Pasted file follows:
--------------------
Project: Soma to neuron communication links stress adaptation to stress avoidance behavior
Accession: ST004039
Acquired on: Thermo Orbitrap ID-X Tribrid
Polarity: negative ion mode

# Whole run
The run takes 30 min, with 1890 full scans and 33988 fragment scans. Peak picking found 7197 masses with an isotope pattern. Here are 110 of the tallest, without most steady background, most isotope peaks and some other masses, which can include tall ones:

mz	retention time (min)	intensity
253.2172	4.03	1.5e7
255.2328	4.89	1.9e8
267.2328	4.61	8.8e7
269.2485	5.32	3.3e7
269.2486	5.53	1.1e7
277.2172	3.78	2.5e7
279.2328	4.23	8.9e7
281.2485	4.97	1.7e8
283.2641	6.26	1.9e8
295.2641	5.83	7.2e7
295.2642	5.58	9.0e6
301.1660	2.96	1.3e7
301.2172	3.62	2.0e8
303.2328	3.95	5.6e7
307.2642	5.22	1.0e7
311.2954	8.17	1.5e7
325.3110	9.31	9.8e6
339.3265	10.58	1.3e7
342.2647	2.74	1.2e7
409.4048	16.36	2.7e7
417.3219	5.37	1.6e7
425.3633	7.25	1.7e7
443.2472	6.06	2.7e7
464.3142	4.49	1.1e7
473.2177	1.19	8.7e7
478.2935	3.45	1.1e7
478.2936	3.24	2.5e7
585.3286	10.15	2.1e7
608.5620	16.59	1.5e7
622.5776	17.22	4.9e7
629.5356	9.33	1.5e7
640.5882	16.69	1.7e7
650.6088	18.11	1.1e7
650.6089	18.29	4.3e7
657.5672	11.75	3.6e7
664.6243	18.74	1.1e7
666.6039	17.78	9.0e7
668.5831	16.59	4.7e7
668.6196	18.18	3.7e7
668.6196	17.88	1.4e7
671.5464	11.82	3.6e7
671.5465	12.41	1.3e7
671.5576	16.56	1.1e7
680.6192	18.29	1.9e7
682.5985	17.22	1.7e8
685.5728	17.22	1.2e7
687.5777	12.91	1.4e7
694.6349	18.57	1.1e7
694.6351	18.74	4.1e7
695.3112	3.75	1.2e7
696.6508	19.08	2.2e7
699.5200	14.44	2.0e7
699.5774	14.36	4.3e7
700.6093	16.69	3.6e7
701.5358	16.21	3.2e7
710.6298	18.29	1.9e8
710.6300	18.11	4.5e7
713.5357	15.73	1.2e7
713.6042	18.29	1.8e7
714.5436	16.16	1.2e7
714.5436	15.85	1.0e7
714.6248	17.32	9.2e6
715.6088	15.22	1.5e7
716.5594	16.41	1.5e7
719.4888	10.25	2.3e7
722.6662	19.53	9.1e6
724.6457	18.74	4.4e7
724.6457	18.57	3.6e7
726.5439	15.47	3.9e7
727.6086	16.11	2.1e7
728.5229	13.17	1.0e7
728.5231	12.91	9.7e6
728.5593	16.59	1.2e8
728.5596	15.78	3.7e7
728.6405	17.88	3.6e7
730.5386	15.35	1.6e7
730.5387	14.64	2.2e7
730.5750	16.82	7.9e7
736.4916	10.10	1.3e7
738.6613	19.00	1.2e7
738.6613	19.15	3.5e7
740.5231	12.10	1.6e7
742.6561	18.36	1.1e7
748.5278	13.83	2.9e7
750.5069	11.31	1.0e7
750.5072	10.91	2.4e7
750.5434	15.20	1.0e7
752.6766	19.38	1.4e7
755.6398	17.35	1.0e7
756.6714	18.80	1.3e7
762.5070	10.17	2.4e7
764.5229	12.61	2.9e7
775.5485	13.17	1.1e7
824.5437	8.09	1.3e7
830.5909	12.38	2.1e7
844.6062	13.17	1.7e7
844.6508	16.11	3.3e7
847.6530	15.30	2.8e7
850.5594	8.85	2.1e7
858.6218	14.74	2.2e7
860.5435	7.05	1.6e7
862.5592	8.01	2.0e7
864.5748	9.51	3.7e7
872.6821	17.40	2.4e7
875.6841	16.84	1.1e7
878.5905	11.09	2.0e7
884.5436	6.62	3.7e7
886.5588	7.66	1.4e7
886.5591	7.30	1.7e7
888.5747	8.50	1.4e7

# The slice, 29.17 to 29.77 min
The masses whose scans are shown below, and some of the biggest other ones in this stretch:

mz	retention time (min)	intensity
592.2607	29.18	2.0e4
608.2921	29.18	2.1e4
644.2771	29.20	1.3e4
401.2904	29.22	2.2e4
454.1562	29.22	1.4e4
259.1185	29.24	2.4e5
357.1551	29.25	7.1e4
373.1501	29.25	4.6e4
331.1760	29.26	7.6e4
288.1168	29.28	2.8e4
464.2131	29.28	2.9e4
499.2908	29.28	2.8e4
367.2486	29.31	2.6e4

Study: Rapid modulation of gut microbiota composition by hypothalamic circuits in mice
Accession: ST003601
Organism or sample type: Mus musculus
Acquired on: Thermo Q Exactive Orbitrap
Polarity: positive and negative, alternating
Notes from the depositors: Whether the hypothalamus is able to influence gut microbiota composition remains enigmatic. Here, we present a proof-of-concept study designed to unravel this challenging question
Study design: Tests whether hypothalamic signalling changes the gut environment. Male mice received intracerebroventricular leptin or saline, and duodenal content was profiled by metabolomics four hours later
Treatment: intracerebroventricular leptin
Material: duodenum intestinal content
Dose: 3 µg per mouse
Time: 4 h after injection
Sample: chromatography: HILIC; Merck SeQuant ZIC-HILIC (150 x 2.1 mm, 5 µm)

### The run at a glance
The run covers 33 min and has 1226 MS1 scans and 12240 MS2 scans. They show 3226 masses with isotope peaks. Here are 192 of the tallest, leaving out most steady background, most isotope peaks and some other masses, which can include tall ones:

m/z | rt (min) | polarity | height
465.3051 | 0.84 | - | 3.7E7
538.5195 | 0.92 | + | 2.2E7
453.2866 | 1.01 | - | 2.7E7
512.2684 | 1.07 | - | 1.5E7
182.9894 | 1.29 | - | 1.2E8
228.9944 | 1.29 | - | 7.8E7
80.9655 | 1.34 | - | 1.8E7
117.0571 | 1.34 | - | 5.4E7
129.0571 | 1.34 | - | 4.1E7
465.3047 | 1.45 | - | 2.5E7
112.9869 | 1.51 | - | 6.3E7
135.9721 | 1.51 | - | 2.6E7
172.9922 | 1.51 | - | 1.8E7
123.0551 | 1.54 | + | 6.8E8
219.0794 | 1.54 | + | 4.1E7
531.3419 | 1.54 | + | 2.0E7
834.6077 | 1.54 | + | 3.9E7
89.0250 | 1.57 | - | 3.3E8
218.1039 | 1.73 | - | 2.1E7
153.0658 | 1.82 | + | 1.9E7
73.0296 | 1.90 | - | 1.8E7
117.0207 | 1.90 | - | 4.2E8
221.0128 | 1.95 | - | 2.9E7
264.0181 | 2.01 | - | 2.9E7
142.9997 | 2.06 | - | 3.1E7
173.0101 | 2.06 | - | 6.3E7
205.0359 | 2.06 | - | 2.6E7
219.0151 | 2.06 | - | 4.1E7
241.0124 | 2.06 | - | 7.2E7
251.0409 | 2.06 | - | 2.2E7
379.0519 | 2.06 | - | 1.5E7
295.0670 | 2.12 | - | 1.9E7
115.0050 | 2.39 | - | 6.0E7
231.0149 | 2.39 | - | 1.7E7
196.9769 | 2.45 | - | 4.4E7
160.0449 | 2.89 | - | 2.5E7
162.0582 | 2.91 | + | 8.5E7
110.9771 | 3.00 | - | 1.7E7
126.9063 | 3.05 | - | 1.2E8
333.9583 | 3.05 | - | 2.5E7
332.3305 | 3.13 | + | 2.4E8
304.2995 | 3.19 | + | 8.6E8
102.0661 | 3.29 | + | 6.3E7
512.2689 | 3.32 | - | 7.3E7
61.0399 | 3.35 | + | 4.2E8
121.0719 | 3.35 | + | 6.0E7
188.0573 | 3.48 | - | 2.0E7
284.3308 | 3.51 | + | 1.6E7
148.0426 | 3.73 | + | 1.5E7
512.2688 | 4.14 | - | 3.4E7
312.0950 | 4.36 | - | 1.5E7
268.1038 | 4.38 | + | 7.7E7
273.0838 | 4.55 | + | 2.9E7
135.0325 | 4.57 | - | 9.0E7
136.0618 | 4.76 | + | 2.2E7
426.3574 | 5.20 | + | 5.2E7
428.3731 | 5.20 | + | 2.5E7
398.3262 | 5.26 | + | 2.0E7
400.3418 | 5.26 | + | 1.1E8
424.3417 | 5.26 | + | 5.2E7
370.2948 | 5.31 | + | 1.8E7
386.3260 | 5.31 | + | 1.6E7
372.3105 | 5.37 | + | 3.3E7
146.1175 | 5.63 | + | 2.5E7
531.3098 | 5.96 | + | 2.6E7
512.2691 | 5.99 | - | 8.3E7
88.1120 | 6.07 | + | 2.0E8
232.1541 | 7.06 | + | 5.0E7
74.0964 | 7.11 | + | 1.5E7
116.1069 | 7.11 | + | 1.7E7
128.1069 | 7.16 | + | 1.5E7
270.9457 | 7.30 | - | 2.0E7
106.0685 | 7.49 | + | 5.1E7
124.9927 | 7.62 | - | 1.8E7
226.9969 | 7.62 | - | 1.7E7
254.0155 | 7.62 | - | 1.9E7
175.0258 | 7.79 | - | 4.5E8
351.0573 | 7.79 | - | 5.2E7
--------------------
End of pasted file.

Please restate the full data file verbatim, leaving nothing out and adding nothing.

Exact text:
Project: Soma to neuron communication links stress adaptation to stress avoidance behavior
Accession: ST004039
Acquired on: Thermo Orbitrap ID-X Tribrid
Polarity: negative ion mode

# Whole run
The run takes 30 min, with 1890 full scans and 33988 fragment scans. Peak picking found 7197 masses with an isotope pattern. Here are 110 of the tallest, without most steady background, most isotope peaks and some other masses, which can include tall ones:

mz	retention time (min)	intensity
253.2172	4.03	1.5e7
255.2328	4.89	1.9e8
267.2328	4.61	8.8e7
269.2485	5.32	3.3e7
269.2486	5.53	1.1e7
277.2172	3.78	2.5e7
279.2328	4.23	8.9e7
281.2485	4.97	1.7e8
283.2641	6.26	1.9e8
295.2641	5.83	7.2e7
295.2642	5.58	9.0e6
301.1660	2.96	1.3e7
301.2172	3.62	2.0e8
303.2328	3.95	5.6e7
307.2642	5.22	1.0e7
311.2954	8.17	1.5e7
325.3110	9.31	9.8e6
339.3265	10.58	1.3e7
342.2647	2.74	1.2e7
409.4048	16.36	2.7e7
417.3219	5.37	1.6e7
425.3633	7.25	1.7e7
443.2472	6.06	2.7e7
464.3142	4.49	1.1e7
473.2177	1.19	8.7e7
478.2935	3.45	1.1e7
478.2936	3.24	2.5e7
585.3286	10.15	2.1e7
608.5620	16.59	1.5e7
622.5776	17.22	4.9e7
629.5356	9.33	1.5e7
640.5882	16.69	1.7e7
650.6088	18.11	1.1e7
650.6089	18.29	4.3e7
657.5672	11.75	3.6e7
664.6243	18.74	1.1e7
666.6039	17.78	9.0e7
668.5831	16.59	4.7e7
668.6196	18.18	3.7e7
668.6196	17.88	1.4e7
671.5464	11.82	3.6e7
671.5465	12.41	1.3e7
671.5576	16.56	1.1e7
680.6192	18.29	1.9e7
682.5985	17.22	1.7e8
685.5728	17.22	1.2e7
687.5777	12.91	1.4e7
694.6349	18.57	1.1e7
694.6351	18.74	4.1e7
695.3112	3.75	1.2e7
696.6508	19.08	2.2e7
699.5200	14.44	2.0e7
699.5774	14.36	4.3e7
700.6093	16.69	3.6e7
701.5358	16.21	3.2e7
710.6298	18.29	1.9e8
710.6300	18.11	4.5e7
713.5357	15.73	1.2e7
713.6042	18.29	1.8e7
714.5436	16.16	1.2e7
714.5436	15.85	1.0e7
714.6248	17.32	9.2e6
715.6088	15.22	1.5e7
716.5594	16.41	1.5e7
719.4888	10.25	2.3e7
722.6662	19.53	9.1e6
724.6457	18.74	4.4e7
724.6457	18.57	3.6e7
726.5439	15.47	3.9e7
727.6086	16.11	2.1e7
728.5229	13.17	1.0e7
728.5231	12.91	9.7e6
728.5593	16.59	1.2e8
728.5596	15.78	3.7e7
728.6405	17.88	3.6e7
730.5386	15.35	1.6e7
730.5387	14.64	2.2e7
730.5750	16.82	7.9e7
736.4916	10.10	1.3e7
738.6613	19.00	1.2e7
738.6613	19.15	3.5e7
740.5231	12.10	1.6e7
742.6561	18.36	1.1e7
748.5278	13.83	2.9e7
750.5069	11.31	1.0e7
750.5072	10.91	2.4e7
750.5434	15.20	1.0e7
752.6766	19.38	1.4e7
755.6398	17.35	1.0e7
756.6714	18.80	1.3e7
762.5070	10.17	2.4e7
764.5229	12.61	2.9e7
775.5485	13.17	1.1e7
824.5437	8.09	1.3e7
830.5909	12.38	2.1e7
844.6062	13.17	1.7e7
844.6508	16.11	3.3e7
847.6530	15.30	2.8e7
850.5594	8.85	2.1e7
858.6218	14.74	2.2e7
860.5435	7.05	1.6e7
862.5592	8.01	2.0e7
864.5748	9.51	3.7e7
872.6821	17.40	2.4e7
875.6841	16.84	1.1e7
878.5905	11.09	2.0e7
884.5436	6.62	3.7e7
886.5588	7.66	1.4e7
886.5591	7.30	1.7e7
888.5747	8.50	1.4e7

# The slice, 29.17 to 29.77 min
The masses whose scans are shown below, and some of the biggest other ones in this stretch:

mz	retention time (min)	intensity
592.2607	29.18	2.0e4
608.2921	29.18	2.1e4
644.2771	29.20	1.3e4
401.2904	29.22	2.2e4
454.1562	29.22	1.4e4
259.1185	29.24	2.4e5
357.1551	29.25	7.1e4
373.1501	29.25	4.6e4
331.1760	29.26	7.6e4
288.1168	29.28	2.8e4
464.2131	29.28	2.9e4
499.2908	29.28	2.8e4
367.2486	29.31	2.6e4

Study: Rapid modulation of gut microbiota composition by hypothalamic circuits in mice
Accession: ST003601
Organism or sample type: Mus musculus
Acquired on: Thermo Q Exactive Orbitrap
Polarity: positive and negative, alternating
Notes from the depositors: Whether the hypothalamus is able to influence gut microbiota composition remains enigmatic. Here, we present a proof-of-concept study designed to unravel this challenging question
Study design: Tests whether hypothalamic signalling changes the gut environment. Male mice received intracerebroventricular leptin or saline, and duodenal content was profiled by metabolomics four hours later
Treatment: intracerebroventricular leptin
Material: duodenum intestinal content
Dose: 3 µg per mouse
Time: 4 h after injection
Sample: chromatography: HILIC; Merck SeQuant ZIC-HILIC (150 x 2.1 mm, 5 µm)

### The run at a glance
The run covers 33 min and has 1226 MS1 scans and 12240 MS2 scans. They show 3226 masses with isotope peaks. Here are 192 of the tallest, leaving out most steady background, most isotope peaks and some other masses, which can include tall ones:

m/z | rt (min) | polarity | height
465.3051 | 0.84 | - | 3.7E7
538.5195 | 0.92 | + | 2.2E7
453.2866 | 1.01 | - | 2.7E7
512.2684 | 1.07 | - | 1.5E7
182.9894 | 1.29 | - | 1.2E8
228.9944 | 1.29 | - | 7.8E7
80.9655 | 1.34 | - | 1.8E7
117.0571 | 1.34 | - | 5.4E7
129.0571 | 1.34 | - | 4.1E7
465.3047 | 1.45 | - | 2.5E7
112.9869 | 1.51 | - | 6.3E7
135.9721 | 1.51 | - | 2.6E7
172.9922 | 1.51 | - | 1.8E7
123.0551 | 1.54 | + | 6.8E8
219.0794 | 1.54 | + | 4.1E7
531.3419 | 1.54 | + | 2.0E7
834.6077 | 1.54 | + | 3.9E7
89.0250 | 1.57 | - | 3.3E8
218.1039 | 1.73 | - | 2.1E7
153.0658 | 1.82 | + | 1.9E7
73.0296 | 1.90 | - | 1.8E7
117.0207 | 1.90 | - | 4.2E8
221.0128 | 1.95 | - | 2.9E7
264.0181 | 2.01 | - | 2.9E7
142.9997 | 2.06 | - | 3.1E7
173.0101 | 2.06 | - | 6.3E7
205.0359 | 2.06 | - | 2.6E7
219.0151 | 2.06 | - | 4.1E7
241.0124 | 2.06 | - | 7.2E7
251.0409 | 2.06 | - | 2.2E7
379.0519 | 2.06 | - | 1.5E7
295.0670 | 2.12 | - | 1.9E7
115.0050 | 2.39 | - | 6.0E7
231.0149 | 2.39 | - | 1.7E7
196.9769 | 2.45 | - | 4.4E7
160.0449 | 2.89 | - | 2.5E7
162.0582 | 2.91 | + | 8.5E7
110.9771 | 3.00 | - | 1.7E7
126.9063 | 3.05 | - | 1.2E8
333.9583 | 3.05 | - | 2.5E7
332.3305 | 3.13 | + | 2.4E8
304.2995 | 3.19 | + | 8.6E8
102.0661 | 3.29 | + | 6.3E7
512.2689 | 3.32 | - | 7.3E7
61.0399 | 3.35 | + | 4.2E8
121.0719 | 3.35 | + | 6.0E7
188.0573 | 3.48 | - | 2.0E7
284.3308 | 3.51 | + | 1.6E7
148.0426 | 3.73 | + | 1.5E7
512.2688 | 4.14 | - | 3.4E7
312.0950 | 4.36 | - | 1.5E7
268.1038 | 4.38 | + | 7.7E7
273.0838 | 4.55 | + | 2.9E7
135.0325 | 4.57 | - | 9.0E7
136.0618 | 4.76 | + | 2.2E7
426.3574 | 5.20 | + | 5.2E7
428.3731 | 5.20 | + | 2.5E7
398.3262 | 5.26 | + | 2.0E7
400.3418 | 5.26 | + | 1.1E8
424.3417 | 5.26 | + | 5.2E7
370.2948 | 5.31 | + | 1.8E7
386.3260 | 5.31 | + | 1.6E7
372.3105 | 5.37 | + | 3.3E7
146.1175 | 5.63 | + | 2.5E7
531.3098 | 5.96 | + | 2.6E7
512.2691 | 5.99 | - | 8.3E7
88.1120 | 6.07 | + | 2.0E8
232.1541 | 7.06 | + | 5.0E7
74.0964 | 7.11 | + | 1.5E7
116.1069 | 7.11 | + | 1.7E7
128.1069 | 7.16 | + | 1.5E7
270.9457 | 7.30 | - | 2.0E7
106.0685 | 7.49 | + | 5.1E7
124.9927 | 7.62 | - | 1.8E7
226.9969 | 7.62 | - | 1.7E7
254.0155 | 7.62 | - | 1.9E7
175.0258 | 7.79 | - | 4.5E8
351.0573 | 7.79 | - | 5.2E7